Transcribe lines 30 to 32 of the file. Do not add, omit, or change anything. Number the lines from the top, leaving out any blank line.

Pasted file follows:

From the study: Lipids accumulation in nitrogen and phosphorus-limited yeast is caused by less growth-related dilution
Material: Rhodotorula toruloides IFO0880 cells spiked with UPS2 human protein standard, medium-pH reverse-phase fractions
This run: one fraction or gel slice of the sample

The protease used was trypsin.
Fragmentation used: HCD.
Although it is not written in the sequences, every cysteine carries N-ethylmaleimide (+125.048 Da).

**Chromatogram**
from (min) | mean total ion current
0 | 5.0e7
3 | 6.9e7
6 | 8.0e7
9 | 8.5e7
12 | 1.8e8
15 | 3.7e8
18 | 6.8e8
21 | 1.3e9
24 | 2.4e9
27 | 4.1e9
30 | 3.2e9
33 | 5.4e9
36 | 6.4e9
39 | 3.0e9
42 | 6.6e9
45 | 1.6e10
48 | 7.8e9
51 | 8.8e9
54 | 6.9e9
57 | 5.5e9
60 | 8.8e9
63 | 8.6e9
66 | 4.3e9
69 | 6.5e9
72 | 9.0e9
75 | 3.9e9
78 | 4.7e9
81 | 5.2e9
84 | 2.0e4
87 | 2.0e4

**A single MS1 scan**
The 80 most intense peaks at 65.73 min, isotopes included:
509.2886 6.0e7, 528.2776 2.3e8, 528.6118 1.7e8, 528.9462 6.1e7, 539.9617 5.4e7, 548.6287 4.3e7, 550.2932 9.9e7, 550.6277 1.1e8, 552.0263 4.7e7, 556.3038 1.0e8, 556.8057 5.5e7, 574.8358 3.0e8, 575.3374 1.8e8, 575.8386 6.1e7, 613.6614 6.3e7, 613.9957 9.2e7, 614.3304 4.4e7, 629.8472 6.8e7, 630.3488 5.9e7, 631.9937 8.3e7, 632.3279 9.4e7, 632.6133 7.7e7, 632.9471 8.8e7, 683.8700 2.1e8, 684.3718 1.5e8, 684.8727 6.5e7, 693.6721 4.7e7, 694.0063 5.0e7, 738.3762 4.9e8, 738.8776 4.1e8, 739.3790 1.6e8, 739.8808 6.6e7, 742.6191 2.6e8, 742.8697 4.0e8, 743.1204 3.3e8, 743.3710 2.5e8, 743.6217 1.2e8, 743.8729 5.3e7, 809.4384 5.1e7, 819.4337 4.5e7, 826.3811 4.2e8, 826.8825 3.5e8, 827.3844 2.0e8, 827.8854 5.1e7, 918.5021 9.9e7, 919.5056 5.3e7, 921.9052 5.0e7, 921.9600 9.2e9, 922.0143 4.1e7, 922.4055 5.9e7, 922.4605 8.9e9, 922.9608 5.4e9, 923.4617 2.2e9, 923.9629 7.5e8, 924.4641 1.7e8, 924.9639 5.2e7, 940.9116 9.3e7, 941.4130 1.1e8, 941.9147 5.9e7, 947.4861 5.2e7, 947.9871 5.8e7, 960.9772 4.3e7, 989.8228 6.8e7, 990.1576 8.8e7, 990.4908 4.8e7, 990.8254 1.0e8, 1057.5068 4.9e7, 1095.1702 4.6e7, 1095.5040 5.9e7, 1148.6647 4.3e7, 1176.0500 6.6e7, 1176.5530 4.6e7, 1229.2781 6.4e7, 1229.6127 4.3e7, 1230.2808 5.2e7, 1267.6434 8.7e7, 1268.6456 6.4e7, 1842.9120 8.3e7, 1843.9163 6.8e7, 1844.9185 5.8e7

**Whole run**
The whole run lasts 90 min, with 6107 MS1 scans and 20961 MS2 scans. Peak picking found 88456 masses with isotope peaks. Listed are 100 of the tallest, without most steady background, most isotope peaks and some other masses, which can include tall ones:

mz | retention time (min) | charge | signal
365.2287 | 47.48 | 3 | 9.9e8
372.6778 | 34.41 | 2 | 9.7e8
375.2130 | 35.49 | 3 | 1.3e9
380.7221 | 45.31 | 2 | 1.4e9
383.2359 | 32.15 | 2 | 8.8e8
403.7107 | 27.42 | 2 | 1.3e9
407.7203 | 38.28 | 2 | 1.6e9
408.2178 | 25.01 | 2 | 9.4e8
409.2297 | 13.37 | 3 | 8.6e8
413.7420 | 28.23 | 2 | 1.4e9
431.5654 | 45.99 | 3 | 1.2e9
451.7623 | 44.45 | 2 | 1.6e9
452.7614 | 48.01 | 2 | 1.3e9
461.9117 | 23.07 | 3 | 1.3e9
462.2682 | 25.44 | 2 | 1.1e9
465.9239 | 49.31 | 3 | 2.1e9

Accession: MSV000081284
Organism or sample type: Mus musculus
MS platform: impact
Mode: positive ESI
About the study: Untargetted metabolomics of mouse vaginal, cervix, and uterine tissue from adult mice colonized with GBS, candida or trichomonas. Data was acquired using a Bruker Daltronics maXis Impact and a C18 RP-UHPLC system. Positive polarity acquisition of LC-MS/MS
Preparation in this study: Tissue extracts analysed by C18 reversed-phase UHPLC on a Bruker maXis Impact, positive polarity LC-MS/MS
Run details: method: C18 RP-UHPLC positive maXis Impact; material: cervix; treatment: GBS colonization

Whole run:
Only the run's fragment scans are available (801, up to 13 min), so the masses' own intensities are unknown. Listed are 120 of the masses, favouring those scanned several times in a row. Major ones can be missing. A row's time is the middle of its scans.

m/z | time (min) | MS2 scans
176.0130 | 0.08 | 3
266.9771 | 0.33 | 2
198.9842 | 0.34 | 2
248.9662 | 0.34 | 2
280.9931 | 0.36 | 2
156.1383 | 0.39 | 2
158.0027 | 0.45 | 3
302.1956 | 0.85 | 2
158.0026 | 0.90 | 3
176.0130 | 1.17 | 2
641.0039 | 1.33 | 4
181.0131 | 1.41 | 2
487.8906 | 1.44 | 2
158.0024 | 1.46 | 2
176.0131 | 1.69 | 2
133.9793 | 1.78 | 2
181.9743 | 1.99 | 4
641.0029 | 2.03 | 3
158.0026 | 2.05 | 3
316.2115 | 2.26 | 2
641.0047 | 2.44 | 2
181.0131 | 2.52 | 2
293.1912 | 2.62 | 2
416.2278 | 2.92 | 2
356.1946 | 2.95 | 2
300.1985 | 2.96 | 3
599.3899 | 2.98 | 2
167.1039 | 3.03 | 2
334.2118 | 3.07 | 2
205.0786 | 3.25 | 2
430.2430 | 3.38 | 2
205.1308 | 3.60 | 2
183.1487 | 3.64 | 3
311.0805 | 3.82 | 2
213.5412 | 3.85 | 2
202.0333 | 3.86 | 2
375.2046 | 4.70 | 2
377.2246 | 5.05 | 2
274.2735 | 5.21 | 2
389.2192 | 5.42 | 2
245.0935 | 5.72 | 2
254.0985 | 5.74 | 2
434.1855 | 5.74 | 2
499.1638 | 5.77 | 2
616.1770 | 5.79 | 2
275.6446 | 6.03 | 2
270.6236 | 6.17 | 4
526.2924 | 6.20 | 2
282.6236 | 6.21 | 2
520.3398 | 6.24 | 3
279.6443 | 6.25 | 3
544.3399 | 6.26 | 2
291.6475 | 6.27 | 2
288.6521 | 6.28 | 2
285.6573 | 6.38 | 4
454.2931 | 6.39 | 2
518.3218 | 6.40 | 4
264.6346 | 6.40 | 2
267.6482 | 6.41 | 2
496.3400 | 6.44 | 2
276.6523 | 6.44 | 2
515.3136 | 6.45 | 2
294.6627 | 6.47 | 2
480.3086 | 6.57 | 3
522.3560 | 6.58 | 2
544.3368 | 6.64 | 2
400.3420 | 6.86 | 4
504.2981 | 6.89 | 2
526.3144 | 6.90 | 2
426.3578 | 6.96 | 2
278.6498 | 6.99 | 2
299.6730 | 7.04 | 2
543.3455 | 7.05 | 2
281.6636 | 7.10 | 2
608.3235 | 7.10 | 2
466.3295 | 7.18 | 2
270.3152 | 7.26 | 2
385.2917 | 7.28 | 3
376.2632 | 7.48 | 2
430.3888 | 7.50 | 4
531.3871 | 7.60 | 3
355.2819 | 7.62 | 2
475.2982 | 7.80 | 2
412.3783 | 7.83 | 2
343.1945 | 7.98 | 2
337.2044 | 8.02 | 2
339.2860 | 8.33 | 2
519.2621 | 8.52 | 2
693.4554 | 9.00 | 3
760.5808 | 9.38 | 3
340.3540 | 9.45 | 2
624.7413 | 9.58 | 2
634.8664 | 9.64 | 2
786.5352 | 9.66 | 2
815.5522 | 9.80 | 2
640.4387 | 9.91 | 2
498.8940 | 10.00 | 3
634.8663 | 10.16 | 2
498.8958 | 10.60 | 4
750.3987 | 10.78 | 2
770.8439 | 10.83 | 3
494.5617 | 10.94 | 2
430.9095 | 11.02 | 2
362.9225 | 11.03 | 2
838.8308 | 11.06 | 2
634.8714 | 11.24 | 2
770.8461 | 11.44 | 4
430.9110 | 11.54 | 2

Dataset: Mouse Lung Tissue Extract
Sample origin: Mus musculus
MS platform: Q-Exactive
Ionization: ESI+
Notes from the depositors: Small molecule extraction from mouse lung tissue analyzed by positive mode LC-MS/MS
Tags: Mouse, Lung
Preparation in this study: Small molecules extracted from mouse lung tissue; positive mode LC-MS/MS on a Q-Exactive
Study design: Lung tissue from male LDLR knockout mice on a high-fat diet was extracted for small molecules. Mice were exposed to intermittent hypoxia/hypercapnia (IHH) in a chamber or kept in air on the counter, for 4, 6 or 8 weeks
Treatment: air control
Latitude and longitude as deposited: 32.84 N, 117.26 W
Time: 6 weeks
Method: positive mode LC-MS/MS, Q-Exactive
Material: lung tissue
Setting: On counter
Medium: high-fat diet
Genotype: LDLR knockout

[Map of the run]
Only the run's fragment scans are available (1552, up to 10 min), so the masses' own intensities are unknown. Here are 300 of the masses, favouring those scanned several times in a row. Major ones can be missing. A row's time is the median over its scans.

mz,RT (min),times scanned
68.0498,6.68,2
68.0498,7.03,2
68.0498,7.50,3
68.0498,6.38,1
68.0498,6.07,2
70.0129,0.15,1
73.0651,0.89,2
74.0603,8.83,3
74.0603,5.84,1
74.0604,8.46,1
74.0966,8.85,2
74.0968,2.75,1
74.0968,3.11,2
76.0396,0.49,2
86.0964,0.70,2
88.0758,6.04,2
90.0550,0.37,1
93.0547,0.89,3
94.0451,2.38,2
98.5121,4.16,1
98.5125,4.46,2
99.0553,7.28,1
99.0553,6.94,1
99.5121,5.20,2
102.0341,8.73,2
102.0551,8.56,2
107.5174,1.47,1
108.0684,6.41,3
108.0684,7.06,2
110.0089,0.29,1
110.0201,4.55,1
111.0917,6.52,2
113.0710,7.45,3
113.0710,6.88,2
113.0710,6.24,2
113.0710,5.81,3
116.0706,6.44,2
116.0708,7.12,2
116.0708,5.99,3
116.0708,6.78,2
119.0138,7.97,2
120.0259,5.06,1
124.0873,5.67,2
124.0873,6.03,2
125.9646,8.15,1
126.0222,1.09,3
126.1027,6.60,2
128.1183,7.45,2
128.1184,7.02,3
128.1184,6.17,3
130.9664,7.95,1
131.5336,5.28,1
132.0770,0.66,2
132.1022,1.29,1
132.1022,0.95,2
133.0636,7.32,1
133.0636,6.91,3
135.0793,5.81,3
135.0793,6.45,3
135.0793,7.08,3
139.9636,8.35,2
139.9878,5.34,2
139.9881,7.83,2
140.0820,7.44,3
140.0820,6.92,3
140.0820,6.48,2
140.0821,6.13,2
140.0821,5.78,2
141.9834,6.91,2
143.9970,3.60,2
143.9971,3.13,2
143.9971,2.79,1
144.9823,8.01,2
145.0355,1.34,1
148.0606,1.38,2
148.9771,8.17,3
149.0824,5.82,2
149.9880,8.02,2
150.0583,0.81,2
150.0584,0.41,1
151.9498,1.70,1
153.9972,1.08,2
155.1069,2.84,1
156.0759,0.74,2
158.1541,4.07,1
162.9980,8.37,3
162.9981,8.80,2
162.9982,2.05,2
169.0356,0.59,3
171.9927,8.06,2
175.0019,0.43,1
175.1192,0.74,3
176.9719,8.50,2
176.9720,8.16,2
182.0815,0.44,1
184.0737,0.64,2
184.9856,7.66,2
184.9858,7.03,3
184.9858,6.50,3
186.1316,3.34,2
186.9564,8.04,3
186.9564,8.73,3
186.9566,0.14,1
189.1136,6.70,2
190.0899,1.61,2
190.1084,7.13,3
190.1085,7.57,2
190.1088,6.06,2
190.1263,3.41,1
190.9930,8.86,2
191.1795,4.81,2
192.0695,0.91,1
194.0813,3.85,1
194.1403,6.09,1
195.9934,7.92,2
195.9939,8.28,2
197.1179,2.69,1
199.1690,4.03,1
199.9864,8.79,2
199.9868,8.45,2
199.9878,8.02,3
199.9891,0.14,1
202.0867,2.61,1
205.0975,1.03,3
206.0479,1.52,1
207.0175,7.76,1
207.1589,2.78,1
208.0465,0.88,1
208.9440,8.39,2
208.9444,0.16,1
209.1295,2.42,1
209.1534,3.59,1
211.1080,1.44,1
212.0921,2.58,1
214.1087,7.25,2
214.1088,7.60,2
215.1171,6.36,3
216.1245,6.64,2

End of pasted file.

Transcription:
63 | 8.6e9
66 | 4.3e9
69 | 6.5e9